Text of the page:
Baylor Professor Takes Part in International Conference on Improving Quality of Life

May 30, 2007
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by Frank Raczkiewicz

Dr. Michael Frisch, a professor of psychology at Baylor University and a nationally recognized authority in the emerging field of positive psychology, will participate in an international conference focusing on using the arts to promote a person's quality of life.

The roundtable discussion, which will be held June 1 at the Rockefeller Estate in New York, will bring together 15 "distinguished scholars" in fields such as psychology, public health and sociology to try to answer a fundamental question: based on existing theories and evidence about identity, well-being and resilience, what types of artistic and cultural pursuits are likely to lead to a higher quality of life for citizens?

"I am very humbled to be asked to share my thoughts because the conference is dominated by Ivy League professors, including the founder of the positive psychology movement, Martin E.P. Seligman," said Frisch, who has put forth arguably the most comprehensive approach to positive psychology in a new book, Quality of Life Therapy.

The gathering is funded by a grant from the Rockefeller Foundation, and will be hosted by the Rockefeller Brothers Fund. Recently, several experts have cited the work environment, healthy family life and religion as sources of post-consumerist quality of life. However, they say strong anecdotal evidence exists that participation in music, visual art, media, dance, literature and drama also produces elevated levels of life satisfaction.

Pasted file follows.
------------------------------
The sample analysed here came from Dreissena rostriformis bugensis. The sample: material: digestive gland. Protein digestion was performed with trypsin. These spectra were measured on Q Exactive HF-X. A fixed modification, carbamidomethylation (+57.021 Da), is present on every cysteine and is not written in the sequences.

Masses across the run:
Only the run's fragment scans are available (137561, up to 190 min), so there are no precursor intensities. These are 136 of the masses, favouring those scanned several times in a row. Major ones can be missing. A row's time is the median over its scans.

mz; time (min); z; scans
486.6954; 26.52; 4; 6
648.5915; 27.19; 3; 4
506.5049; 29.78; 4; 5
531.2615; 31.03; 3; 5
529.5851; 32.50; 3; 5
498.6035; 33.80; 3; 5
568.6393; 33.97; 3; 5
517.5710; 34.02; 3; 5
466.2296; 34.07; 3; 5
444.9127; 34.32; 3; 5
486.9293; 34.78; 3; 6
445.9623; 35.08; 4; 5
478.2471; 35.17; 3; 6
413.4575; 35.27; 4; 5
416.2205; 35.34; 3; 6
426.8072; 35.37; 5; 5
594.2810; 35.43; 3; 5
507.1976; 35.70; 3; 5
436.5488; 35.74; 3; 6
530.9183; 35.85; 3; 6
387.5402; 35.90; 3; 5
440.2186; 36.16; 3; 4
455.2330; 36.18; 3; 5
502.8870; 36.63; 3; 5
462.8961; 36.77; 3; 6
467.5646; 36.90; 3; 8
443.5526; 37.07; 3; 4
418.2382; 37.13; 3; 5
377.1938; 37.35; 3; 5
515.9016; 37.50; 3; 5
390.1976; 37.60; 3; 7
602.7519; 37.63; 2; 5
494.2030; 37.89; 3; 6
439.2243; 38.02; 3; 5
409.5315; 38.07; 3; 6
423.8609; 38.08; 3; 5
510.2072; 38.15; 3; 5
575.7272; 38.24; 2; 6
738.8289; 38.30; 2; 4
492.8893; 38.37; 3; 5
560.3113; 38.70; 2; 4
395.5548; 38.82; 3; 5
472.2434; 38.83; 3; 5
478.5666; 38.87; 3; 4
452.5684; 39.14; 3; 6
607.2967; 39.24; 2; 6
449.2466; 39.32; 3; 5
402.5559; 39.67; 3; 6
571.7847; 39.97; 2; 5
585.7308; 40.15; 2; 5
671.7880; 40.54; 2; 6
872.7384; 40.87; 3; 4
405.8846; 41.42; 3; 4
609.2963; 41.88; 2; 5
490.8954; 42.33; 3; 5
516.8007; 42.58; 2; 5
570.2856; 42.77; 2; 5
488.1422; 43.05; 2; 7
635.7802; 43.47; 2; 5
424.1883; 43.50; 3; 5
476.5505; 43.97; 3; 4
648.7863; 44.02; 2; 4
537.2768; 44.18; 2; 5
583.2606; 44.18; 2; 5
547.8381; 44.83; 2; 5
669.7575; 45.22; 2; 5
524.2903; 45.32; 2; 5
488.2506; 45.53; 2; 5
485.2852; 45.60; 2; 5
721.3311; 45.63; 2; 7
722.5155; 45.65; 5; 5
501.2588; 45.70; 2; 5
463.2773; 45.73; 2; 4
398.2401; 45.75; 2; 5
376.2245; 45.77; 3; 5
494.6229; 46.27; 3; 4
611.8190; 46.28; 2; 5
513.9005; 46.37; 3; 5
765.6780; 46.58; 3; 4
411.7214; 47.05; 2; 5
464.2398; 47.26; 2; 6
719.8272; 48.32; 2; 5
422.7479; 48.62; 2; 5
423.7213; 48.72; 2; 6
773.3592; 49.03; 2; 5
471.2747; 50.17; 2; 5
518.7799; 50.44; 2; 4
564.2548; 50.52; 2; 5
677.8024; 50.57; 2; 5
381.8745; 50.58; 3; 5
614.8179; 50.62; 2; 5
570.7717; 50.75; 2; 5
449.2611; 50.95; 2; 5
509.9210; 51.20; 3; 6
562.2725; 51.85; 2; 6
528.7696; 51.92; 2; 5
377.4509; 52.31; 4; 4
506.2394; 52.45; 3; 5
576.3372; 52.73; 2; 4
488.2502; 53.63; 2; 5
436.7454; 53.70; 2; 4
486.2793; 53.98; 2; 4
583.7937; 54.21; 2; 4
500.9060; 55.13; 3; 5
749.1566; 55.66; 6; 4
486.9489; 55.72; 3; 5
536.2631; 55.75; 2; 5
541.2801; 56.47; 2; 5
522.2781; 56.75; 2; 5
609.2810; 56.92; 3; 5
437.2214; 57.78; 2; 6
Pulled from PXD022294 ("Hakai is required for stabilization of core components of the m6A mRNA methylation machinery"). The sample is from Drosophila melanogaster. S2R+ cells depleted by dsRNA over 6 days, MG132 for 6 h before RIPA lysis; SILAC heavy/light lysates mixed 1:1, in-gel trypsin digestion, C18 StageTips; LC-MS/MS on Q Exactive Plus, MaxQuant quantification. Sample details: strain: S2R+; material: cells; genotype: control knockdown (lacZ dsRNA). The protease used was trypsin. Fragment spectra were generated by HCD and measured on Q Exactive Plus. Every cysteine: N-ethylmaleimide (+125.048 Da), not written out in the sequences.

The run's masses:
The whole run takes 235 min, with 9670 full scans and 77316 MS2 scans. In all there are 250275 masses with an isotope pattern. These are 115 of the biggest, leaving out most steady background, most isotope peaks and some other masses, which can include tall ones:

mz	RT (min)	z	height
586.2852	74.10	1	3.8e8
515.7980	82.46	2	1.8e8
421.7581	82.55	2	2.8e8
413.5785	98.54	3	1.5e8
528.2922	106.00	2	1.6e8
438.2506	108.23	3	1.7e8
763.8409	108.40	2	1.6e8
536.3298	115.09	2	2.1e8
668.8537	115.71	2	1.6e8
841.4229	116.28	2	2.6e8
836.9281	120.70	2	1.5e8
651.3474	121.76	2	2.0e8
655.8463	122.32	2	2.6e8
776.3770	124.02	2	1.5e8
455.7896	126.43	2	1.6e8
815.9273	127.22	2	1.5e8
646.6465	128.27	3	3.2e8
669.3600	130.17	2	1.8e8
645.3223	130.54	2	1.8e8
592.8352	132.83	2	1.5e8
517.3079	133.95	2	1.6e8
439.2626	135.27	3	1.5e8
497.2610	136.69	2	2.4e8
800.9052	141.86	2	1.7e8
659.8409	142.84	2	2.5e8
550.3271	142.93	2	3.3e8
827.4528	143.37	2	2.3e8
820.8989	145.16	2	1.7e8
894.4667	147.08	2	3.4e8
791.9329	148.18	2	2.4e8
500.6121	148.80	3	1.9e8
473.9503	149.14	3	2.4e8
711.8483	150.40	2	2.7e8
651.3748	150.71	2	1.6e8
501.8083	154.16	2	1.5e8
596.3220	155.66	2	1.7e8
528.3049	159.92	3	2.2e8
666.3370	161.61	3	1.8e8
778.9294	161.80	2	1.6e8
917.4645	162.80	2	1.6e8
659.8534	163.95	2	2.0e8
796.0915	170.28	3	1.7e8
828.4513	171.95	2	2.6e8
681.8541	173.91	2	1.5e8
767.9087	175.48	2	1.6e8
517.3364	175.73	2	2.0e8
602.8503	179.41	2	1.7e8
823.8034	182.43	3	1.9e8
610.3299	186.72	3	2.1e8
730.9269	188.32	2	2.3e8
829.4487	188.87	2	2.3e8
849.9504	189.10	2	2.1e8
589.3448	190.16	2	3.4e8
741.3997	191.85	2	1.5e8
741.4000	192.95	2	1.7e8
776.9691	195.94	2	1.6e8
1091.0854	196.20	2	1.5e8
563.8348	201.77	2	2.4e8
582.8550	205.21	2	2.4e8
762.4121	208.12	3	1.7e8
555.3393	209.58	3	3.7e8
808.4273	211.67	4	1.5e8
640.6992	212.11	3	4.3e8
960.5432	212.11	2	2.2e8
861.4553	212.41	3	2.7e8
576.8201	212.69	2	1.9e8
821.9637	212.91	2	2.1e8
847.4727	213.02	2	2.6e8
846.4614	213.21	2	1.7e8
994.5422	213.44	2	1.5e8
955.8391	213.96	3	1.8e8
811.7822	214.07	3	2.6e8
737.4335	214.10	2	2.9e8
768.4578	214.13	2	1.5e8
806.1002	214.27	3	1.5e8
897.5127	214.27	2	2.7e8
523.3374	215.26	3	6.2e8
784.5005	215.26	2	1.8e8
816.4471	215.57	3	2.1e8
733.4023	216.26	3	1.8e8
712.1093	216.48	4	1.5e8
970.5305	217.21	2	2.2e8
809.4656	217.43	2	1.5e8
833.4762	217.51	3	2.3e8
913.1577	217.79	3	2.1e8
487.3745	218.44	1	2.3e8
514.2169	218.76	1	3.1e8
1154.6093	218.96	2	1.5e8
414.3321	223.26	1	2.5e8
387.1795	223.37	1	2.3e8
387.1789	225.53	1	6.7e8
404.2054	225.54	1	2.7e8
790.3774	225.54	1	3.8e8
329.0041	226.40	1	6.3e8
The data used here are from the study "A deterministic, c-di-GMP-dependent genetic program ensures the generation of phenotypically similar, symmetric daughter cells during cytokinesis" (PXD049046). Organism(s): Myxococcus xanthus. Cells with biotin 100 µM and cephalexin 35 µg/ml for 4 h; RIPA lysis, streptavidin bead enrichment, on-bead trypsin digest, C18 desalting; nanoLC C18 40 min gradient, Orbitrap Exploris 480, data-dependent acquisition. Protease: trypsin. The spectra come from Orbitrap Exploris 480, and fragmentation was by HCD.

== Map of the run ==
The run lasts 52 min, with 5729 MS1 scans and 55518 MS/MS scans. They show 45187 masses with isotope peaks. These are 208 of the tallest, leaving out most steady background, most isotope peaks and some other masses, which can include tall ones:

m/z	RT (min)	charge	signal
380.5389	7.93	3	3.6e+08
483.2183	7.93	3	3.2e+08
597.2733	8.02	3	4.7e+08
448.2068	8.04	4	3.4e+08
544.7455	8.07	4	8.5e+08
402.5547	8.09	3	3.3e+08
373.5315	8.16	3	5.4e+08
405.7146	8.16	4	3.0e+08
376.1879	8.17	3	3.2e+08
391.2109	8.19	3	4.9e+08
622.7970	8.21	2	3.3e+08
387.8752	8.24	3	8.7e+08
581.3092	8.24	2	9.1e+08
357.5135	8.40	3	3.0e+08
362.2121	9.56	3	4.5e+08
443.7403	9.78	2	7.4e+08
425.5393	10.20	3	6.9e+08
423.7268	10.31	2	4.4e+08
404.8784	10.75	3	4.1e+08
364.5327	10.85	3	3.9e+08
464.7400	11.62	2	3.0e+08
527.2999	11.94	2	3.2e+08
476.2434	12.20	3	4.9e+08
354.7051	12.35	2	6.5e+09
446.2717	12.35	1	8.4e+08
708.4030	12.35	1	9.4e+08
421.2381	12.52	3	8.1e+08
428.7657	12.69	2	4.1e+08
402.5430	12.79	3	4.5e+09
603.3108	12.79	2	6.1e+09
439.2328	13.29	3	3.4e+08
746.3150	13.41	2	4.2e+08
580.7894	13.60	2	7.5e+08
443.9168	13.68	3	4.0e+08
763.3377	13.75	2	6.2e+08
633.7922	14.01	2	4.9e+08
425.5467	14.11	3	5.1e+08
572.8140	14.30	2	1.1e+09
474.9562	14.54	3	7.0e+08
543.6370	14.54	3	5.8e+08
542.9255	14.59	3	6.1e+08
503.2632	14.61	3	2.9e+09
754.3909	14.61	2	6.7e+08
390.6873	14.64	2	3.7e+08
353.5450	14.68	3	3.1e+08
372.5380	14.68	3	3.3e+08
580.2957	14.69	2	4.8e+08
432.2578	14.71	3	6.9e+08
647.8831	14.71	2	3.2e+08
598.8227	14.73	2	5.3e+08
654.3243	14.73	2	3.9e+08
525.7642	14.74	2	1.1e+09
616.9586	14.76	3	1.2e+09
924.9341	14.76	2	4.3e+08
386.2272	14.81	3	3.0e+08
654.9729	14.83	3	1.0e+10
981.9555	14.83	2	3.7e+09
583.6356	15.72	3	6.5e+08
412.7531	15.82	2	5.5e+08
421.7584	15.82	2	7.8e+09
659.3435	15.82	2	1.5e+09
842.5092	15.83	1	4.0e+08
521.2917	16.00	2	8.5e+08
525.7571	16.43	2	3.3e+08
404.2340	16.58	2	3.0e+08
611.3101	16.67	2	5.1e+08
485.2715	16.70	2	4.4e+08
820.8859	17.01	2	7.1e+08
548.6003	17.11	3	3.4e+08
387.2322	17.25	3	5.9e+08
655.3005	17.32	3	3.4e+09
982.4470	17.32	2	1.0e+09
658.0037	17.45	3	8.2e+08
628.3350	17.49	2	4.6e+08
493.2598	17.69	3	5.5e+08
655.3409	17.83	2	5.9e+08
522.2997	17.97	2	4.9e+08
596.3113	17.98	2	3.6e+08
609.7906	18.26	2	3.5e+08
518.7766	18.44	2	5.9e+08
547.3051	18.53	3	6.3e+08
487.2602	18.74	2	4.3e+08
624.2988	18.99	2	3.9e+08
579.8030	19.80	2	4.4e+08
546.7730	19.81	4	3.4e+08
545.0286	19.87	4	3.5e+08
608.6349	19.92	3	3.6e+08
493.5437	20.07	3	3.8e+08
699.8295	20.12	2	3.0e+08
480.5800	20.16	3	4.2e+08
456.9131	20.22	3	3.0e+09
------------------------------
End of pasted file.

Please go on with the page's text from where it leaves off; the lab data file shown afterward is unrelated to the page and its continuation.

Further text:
"We are losing our creativity as a culture and it is cutting students out of a major source of joy as we pursue other things like required testing and TAKS to the exclusion of the arts," Frisch said. "We need to reintroduce the arts into school curriculums and learn to value it as much as we value sports, or it will die."

Frisch will argue that it takes vision and the energy of the creative spirit to manifest our desires into a future people can build a community around. Frisch said he would like to add the depth and integrity of artistic vision themselves as components of leadership. Art is representative of the best of the soul of a community, large or small, and requires little to fan its fires into a blaze, he said. Artists are resourceful and their need to create requires they be creative and productive no matter the exterior constraints.

"Art is ultimately inclusive and can be participated in multiple ways by people of all ages, means, limitations and cultures," Frisch said. "The creative nature of the artist not only benefits our physical surroundings but integrates itself into processes like marketing and sales."

For more information, contact Dr. Frisch at (254) 710-2252.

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